geeky

How to raise a happy geek kid

Oct. 11, 2012 at 7:57 AM ET

Kristen Rutherford /
A Japanese culture geek in the making! Kristen Rutherford's 3-year-old daughter Vivienne hugs her stuffed Totoro tightly.

Ever since my nephew was born almost two years ago, I've had one thought in my mind: When can I introduce him to "Star Wars"? It's no secret I'm the geek in my family, in love with sci-fi, fantasy, superheroes, video games and other so-called "geeky" interests. Now that my nephew is getting older, I can't wait for us to enjoy some of these geeky passions together. My eagerness to put a lightsaber in his hand and explain to him the Jedi code however, has been delayed by many people telling me the time isn't right yet. So when is the right time?

It's a question shared by many proudly geeky parents. Plenty of books can tell you when kids should be walking and talking, but what about the important questions like: When should they be able to lift their own lightsaber? Are comic books appropriate bedtime reading for an infant? And if they're not conversant with "Dr. Who" lingo by the time they graduate from elementary school, should you be concerned? 

I decided to turn to the experts for advice. Ken Denmead, editor and publisher of Wired’s GeekDad blog, jokingly told me the time to introduce my nephew to "Star Wars" was the day after he was born (which I would have if he was my kid, I insisted).

“This is part of your culture and your family culture, it’s a natural part of your day to day life,” Denmead said.

Denmead said events like watching "Star Wars" will be cultural touchstones in their lives and it’s all about parents, or aunts and uncles, seeing what the child developmentally can handle before introducing them to something. There's no reason I shouldn't introduce "Star Wars" alphabet books to my nephew now, but Denmead said the key is not overdoing it.

Kristen Rutherford, head writer and creative producer for BBC America’s The Nerdist and a contributing writer to Wired’s GeekMom blog, agreed.  

“Every kid is different. I feel like you have to really pay attention to your kid and listen to them and have a dialogue,” Rutherford told TODAY.com. “There is no real timeline for these things.”

Denmead’s sons, who are now 12 and 14, resisted learning about the role-playing game "Dungeons and Dragons" when Denmead introduced it to them at a younger age. Instead of pushing it, he dropped the topic and let his rule books remain around the house.

Ken Denmead /
Denmead enjoys some quality geek time with his two sons.

“One day my older son came to me [with the 'Dungeons & Dragons' rule book] and said ‘this looks really cool. What is it?’ That’s the perfect way to do it, let them discover for themselves,” Denmead, who is also the author of “The Geek Dad” book series, told TODAY.com.

Considering I have bought my nephew only one "Star Wars" onesie so far, I seem to be on the right track for not pushing it. When I talk about my interests or he visits me and is curious about my "Star Wars" collection, I'll be ready for his questions. Maybe one day we'll geek out over my collections together. But that leads to another issue.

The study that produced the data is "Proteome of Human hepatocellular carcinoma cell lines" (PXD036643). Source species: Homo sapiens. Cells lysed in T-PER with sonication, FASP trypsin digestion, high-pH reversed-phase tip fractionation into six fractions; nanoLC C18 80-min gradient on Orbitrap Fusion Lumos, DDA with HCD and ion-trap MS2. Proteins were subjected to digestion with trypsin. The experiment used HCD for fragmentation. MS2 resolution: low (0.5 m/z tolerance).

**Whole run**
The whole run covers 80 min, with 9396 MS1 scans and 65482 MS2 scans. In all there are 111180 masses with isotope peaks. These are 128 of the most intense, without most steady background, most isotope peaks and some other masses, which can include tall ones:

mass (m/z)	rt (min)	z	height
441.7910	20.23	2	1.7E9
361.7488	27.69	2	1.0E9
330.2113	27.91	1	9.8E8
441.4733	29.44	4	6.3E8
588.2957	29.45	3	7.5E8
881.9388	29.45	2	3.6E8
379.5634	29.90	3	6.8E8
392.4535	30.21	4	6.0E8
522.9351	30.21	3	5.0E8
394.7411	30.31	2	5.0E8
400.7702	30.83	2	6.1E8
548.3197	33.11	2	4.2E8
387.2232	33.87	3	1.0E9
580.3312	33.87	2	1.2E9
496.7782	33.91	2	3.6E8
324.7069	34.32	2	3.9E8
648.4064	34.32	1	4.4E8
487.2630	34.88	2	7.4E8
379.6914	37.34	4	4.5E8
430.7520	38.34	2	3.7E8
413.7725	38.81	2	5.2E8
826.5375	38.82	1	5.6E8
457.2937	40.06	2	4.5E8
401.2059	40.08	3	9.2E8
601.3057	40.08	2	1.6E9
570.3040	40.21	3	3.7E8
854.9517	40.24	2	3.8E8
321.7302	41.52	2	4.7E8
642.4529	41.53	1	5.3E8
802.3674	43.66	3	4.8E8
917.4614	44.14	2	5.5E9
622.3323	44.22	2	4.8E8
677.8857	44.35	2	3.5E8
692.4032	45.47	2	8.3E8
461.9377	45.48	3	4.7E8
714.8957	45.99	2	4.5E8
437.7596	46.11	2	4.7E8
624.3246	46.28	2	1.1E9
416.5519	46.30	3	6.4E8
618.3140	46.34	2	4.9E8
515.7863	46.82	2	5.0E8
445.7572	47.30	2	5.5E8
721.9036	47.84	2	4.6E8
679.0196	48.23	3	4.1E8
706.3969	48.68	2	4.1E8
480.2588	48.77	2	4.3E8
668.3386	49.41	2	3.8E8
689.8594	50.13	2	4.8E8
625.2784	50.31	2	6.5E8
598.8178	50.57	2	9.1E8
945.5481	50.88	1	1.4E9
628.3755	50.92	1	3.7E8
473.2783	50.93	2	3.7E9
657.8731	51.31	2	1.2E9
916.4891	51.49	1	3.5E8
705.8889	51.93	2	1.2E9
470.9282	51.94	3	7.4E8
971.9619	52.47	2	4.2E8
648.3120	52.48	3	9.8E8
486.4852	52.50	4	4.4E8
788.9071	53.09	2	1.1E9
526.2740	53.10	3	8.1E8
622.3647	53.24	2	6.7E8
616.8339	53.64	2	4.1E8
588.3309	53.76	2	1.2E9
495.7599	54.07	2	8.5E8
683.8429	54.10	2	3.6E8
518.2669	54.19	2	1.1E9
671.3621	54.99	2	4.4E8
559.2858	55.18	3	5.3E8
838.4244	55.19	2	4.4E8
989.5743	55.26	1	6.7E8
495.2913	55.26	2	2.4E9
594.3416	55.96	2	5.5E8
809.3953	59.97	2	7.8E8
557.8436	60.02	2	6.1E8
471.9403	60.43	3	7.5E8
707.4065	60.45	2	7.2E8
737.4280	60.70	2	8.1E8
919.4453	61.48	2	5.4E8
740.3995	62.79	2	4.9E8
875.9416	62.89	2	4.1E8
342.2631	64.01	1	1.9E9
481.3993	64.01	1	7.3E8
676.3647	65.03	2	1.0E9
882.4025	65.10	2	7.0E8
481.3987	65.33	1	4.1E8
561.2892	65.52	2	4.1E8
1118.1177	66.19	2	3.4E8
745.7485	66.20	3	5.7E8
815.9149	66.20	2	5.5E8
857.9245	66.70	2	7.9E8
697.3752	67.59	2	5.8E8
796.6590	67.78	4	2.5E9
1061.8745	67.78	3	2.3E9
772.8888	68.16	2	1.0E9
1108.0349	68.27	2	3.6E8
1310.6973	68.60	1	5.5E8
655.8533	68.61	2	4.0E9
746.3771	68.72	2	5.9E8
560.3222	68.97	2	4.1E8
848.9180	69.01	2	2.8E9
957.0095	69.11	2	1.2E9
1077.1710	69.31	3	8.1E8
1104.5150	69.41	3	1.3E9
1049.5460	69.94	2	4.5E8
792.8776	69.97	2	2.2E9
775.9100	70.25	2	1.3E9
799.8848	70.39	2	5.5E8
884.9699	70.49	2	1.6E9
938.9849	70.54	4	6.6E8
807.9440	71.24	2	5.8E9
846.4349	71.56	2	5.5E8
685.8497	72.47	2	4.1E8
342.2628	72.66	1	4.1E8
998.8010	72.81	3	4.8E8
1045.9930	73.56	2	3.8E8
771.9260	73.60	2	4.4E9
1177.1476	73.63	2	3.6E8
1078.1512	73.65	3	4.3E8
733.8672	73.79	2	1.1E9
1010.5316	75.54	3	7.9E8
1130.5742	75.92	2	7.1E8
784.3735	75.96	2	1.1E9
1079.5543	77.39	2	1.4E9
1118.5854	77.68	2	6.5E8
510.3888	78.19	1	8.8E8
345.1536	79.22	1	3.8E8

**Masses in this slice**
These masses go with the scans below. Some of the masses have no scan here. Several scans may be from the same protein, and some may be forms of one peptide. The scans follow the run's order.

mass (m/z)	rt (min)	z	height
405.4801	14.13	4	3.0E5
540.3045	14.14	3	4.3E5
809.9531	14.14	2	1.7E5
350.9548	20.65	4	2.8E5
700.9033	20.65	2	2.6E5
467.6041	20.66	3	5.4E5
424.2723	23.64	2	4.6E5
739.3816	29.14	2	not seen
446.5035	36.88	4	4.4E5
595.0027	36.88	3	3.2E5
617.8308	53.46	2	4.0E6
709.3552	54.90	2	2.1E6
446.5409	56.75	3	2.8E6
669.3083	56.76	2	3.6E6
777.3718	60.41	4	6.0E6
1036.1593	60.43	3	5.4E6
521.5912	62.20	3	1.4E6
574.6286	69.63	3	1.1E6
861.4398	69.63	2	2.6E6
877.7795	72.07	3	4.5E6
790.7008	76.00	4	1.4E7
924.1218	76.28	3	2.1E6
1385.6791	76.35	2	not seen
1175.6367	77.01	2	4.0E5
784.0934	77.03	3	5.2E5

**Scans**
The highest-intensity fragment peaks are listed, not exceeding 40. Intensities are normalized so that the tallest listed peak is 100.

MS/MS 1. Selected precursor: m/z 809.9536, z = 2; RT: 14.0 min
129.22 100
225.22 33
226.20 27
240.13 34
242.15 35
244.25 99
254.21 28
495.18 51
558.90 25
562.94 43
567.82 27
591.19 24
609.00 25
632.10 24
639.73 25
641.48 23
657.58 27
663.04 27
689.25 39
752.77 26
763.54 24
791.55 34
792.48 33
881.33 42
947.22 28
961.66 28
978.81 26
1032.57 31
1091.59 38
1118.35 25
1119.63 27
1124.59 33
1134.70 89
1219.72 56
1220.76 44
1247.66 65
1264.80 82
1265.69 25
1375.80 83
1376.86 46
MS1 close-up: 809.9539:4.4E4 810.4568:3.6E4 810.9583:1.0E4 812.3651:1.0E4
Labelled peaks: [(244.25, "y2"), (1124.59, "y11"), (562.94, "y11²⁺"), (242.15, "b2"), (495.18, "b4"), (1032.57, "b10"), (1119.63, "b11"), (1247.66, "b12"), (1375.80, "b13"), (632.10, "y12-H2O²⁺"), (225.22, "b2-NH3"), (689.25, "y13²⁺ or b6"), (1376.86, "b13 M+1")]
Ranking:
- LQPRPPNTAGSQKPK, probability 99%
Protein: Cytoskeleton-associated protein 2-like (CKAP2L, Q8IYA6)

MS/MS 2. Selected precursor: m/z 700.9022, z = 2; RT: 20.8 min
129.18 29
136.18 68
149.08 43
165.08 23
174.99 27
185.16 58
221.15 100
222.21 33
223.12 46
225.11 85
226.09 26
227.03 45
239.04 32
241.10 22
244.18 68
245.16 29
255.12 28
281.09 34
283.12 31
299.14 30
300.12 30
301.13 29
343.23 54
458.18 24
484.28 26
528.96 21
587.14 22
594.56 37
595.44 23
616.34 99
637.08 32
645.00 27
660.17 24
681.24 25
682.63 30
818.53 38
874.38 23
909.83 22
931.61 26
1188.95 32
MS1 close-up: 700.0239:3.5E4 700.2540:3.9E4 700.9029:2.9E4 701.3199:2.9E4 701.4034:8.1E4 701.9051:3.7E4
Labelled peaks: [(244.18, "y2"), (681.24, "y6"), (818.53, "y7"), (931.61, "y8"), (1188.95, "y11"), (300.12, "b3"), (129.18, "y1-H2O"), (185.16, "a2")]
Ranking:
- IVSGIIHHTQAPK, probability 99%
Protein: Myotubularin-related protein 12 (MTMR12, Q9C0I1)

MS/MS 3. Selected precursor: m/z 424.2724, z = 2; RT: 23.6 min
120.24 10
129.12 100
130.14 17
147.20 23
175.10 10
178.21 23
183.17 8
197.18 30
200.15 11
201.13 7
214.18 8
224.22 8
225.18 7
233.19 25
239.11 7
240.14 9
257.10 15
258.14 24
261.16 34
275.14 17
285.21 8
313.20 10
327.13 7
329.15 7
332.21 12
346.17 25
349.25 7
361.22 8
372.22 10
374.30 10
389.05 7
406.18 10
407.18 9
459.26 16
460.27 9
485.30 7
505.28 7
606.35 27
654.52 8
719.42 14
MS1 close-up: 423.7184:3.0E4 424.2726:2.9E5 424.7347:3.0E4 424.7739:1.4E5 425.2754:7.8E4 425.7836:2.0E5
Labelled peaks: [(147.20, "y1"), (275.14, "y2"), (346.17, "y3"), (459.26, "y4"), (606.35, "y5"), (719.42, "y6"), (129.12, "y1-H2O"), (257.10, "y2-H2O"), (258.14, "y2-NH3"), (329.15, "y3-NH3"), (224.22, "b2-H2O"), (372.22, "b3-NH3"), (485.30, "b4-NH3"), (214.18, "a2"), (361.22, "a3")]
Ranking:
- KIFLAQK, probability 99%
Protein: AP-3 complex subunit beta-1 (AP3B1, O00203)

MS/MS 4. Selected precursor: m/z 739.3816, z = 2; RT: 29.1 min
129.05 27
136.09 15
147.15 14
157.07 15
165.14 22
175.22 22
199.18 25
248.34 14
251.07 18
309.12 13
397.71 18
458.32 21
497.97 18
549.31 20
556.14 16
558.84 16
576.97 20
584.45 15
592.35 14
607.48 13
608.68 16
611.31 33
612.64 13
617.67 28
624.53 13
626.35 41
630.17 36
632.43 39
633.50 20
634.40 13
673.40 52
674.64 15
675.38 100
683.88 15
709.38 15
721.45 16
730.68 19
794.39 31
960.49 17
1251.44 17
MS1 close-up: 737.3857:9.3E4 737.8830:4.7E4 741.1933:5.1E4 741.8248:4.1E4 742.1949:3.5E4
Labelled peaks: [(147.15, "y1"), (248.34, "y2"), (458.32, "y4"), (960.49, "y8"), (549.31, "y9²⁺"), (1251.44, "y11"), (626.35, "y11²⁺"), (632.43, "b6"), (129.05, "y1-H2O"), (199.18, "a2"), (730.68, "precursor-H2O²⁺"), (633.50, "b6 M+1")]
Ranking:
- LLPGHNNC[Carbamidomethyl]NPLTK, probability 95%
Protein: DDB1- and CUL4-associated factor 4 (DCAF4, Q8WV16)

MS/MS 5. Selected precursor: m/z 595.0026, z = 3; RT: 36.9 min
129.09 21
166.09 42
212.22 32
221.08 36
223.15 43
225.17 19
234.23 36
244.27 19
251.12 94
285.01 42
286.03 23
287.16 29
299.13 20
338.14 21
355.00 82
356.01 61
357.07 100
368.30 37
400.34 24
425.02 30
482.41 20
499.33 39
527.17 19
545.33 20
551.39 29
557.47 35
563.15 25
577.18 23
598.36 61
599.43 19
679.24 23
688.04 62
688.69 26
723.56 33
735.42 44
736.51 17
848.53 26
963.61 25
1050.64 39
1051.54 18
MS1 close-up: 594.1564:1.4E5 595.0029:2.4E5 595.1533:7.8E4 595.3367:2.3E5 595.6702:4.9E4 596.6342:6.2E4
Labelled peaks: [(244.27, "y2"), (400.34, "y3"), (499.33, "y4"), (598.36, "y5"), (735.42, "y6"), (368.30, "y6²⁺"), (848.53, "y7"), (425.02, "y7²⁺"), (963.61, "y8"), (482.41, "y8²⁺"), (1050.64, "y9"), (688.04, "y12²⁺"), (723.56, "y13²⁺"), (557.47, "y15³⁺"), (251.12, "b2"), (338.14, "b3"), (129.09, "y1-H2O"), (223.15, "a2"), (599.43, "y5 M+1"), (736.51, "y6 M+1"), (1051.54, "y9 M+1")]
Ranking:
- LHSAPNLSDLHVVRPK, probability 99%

What if a child DOES share your geek passion? A top worry of geek-minded parents is bullying.

“A lot of people say we stand proud as a geek, a nerd, [but] how did we get here? In some cases, it’s not a pretty story. We were bullied, ostracized, a loner,” Rutherford said.

Rutherford is also the co-host of Geek & Sundry’s #parent Google Hangout, where there was a huge response to a discussion about bullying.

She has her own worries with her 3-year-old daughter, Vivienne, who is starting to share her mother’s love of Japanese culture. Since her mom listens to J-pop (Japanese pop music) Vivienne enjoys it and sings along in Japanese. Her first movie was Hayao Miyazaki's “Totoro" -- not exactly the Disney Princess fare most of her preschool classmates will know.

“I worry [that] here I am introducing her to these things and some people [who are familiar with Japanese films] say that’s cool, but a majority of people say what is she talking about?” Rutherford said.

Her advice to parents worried about bullying is simple: Talk, and listen.

“Listen to your kids and talk to them.  If you talk to them… you don’t have to worry as much because you won’t be second guessing what’s happening at school,” Rutherford said. “You can talk about it and work it through with them and at least they’ll know you support them and they’re not alone.”

Rutherford and six other experts will talk about geek parenting issues at this weekend's New York Comic-Con, on on a panel titled “GeekMoms: Raising Young Padawans”.  Rutherford hopes people will stay after the panel to connect and share their experiences with like-minded parents.

"We're going to talk a lot about media and milestones, how becoming a parent, a mother [who's] into comic books, TV and a lot of other things, how that can change when you have a child," Rutherford said. "How media is different seen through the eyes as a geek parent." 

Are you a geeky parent (or aunt like me) who’s sharing your passion with your own little Jedi? We want to see what your geeky kids enjoy!

Send us photos of your geeky kids and we’ll feature some of the best ones here on TODAY.com just in time for New York Comic-Con! Submit your picture below and share your experiences and advice in the comment section.

Lisa Granshaw is a TODAY.com editor and proud to be an awesomely geeky aunt. 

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